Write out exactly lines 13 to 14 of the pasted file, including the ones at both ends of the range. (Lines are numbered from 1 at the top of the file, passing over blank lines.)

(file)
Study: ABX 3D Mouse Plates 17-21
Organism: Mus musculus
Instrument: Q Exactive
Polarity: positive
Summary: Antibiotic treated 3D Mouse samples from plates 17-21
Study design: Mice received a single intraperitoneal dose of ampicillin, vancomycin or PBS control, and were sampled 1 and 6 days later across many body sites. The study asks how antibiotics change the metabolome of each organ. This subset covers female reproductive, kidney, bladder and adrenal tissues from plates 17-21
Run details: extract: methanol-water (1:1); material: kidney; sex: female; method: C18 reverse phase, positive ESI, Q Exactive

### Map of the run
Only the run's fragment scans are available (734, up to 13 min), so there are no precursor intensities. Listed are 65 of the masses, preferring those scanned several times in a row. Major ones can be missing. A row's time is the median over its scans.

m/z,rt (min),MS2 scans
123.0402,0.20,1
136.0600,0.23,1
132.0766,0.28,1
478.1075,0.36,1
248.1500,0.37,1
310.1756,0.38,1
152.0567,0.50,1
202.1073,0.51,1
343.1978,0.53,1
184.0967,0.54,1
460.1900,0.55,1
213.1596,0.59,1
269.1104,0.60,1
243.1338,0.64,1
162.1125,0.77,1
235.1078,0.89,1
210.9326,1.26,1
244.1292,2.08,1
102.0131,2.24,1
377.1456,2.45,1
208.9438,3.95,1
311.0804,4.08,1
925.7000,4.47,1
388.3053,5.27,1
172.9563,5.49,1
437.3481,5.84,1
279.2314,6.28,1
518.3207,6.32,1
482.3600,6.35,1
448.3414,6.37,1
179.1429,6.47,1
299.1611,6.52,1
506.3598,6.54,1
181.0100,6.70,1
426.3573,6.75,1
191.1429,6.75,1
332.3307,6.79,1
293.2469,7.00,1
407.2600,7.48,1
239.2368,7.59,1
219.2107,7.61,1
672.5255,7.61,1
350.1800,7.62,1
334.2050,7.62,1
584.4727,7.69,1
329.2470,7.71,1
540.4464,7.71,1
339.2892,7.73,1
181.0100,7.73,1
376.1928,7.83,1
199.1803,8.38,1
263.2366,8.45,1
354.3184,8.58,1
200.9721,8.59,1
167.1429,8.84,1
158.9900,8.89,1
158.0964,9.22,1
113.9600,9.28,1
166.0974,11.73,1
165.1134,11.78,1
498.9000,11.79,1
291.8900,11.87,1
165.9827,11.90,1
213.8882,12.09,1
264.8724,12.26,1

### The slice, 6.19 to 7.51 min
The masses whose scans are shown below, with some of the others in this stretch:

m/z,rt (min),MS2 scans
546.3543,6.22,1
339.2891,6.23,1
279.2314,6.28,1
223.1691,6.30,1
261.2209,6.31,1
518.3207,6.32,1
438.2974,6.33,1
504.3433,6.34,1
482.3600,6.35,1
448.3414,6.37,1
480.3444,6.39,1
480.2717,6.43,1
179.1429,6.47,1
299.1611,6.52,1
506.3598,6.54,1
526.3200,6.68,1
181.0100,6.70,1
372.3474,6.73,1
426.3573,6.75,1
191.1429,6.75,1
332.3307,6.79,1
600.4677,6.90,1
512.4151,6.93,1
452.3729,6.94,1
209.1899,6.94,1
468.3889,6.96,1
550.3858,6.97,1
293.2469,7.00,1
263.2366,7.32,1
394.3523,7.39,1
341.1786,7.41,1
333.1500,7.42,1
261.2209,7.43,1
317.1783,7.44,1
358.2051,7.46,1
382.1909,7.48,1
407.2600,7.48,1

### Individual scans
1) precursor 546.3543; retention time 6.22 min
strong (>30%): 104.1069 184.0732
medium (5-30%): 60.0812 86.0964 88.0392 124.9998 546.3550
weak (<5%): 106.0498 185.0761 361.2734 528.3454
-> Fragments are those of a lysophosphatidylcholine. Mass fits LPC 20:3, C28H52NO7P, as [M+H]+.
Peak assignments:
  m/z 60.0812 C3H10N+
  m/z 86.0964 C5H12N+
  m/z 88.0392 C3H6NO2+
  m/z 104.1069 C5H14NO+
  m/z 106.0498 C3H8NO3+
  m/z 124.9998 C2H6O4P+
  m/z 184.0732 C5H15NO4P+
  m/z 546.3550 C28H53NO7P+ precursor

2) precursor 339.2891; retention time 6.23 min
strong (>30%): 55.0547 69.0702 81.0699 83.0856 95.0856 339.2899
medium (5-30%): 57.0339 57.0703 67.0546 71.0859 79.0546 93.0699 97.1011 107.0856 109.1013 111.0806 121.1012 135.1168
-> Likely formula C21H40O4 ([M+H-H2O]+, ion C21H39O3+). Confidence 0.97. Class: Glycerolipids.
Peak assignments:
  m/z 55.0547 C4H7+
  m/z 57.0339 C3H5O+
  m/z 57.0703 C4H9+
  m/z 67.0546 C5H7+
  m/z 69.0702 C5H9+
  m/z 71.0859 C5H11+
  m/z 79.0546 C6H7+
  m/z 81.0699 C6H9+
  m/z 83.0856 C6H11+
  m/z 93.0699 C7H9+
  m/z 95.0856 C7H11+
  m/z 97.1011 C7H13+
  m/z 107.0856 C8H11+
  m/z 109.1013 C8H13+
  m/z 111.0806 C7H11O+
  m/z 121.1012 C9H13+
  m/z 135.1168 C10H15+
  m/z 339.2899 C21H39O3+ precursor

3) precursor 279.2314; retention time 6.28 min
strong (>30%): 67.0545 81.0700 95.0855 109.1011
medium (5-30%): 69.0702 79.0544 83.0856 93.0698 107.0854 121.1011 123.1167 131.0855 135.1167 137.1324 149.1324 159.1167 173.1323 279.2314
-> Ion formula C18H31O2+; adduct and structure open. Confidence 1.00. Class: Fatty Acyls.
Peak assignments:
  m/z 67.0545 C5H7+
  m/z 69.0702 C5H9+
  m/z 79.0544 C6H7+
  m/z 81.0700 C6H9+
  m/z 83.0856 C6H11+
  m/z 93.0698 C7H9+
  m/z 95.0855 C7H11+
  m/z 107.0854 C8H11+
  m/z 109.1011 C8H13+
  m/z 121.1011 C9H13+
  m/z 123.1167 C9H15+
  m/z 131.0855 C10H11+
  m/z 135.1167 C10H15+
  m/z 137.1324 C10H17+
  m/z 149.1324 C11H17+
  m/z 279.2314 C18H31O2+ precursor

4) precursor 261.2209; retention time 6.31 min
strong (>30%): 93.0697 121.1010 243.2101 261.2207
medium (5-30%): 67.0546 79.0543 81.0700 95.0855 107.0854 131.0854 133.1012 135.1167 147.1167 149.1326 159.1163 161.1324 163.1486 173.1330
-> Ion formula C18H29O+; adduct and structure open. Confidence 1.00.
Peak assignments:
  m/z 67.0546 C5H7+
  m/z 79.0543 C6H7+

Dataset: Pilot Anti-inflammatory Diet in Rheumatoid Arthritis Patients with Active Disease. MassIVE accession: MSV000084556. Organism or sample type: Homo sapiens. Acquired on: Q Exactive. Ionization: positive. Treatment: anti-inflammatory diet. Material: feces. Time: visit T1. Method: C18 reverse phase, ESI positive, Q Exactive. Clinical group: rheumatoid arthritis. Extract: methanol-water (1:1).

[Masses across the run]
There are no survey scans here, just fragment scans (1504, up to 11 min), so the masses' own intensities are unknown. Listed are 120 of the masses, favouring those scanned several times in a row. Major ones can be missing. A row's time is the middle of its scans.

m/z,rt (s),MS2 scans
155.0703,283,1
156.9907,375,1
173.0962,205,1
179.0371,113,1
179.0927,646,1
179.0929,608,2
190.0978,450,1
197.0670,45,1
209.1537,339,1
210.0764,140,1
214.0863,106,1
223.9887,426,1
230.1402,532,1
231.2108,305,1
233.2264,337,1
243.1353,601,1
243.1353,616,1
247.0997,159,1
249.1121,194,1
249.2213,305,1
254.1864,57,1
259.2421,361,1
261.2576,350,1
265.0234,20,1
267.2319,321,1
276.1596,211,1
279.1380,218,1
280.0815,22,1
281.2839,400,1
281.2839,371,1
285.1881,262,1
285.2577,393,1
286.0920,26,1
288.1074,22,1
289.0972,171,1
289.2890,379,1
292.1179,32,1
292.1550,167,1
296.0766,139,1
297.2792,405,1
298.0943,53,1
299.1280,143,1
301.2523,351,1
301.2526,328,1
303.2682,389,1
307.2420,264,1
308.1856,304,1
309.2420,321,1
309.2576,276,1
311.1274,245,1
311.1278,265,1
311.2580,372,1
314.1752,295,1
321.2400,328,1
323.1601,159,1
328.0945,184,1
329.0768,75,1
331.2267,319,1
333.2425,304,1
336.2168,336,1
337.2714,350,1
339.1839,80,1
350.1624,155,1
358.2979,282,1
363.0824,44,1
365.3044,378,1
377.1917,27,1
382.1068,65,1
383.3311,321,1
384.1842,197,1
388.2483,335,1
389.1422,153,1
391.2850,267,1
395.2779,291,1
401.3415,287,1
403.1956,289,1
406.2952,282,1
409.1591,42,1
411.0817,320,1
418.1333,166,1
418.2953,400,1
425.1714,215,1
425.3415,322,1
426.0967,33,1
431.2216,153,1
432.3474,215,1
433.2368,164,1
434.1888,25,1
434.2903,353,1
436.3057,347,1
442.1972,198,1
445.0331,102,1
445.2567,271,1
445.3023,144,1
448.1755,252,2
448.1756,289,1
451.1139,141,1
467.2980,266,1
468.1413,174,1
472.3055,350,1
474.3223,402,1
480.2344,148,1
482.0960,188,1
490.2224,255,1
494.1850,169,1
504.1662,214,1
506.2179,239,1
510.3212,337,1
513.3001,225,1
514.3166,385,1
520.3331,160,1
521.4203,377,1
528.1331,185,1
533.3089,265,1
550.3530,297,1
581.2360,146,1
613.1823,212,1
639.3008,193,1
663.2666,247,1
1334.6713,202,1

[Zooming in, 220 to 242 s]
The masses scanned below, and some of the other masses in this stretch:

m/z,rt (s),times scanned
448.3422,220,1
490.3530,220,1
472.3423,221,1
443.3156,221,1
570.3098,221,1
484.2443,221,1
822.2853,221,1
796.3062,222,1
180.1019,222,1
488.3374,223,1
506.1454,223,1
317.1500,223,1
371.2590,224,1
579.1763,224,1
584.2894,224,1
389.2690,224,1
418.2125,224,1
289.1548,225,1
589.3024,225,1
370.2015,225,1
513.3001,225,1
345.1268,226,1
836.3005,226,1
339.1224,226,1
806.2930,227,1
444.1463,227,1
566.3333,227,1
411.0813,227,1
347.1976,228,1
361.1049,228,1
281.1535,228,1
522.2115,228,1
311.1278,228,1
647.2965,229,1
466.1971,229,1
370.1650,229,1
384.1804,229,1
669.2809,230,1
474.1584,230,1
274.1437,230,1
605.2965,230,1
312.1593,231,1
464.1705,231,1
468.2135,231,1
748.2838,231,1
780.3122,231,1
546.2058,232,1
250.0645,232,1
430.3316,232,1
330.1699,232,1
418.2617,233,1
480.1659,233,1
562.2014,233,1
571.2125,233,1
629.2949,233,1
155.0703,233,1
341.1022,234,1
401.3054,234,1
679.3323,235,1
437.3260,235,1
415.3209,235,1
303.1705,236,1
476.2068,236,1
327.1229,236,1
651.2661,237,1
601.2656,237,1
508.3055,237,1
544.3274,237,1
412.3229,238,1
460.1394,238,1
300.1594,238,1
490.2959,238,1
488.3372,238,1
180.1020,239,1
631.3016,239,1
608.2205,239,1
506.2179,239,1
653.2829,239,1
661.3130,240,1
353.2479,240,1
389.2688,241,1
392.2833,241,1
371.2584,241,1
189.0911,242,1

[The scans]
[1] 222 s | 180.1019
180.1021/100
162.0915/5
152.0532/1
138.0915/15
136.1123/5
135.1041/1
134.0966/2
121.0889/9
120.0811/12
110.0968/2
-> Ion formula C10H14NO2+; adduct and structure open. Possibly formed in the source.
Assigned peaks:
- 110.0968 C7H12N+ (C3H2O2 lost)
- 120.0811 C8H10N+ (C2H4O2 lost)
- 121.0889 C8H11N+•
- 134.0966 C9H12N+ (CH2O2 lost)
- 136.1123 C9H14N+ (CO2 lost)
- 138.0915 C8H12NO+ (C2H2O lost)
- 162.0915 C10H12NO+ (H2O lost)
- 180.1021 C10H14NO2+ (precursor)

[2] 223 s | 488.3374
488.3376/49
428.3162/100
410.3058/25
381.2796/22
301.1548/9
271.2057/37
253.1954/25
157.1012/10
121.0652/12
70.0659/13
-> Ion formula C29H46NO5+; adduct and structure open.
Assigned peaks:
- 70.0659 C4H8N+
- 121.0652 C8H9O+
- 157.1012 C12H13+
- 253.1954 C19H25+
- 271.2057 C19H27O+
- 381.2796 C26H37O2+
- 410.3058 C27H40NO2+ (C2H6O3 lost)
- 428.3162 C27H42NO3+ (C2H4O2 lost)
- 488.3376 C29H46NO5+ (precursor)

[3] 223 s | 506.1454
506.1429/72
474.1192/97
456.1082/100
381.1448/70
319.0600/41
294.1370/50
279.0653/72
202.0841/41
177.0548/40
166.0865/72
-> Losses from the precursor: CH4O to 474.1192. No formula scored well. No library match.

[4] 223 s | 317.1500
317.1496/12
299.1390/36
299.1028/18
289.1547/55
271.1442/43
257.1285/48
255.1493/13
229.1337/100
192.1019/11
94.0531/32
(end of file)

132.0766,0.28,1
478.1075,0.36,1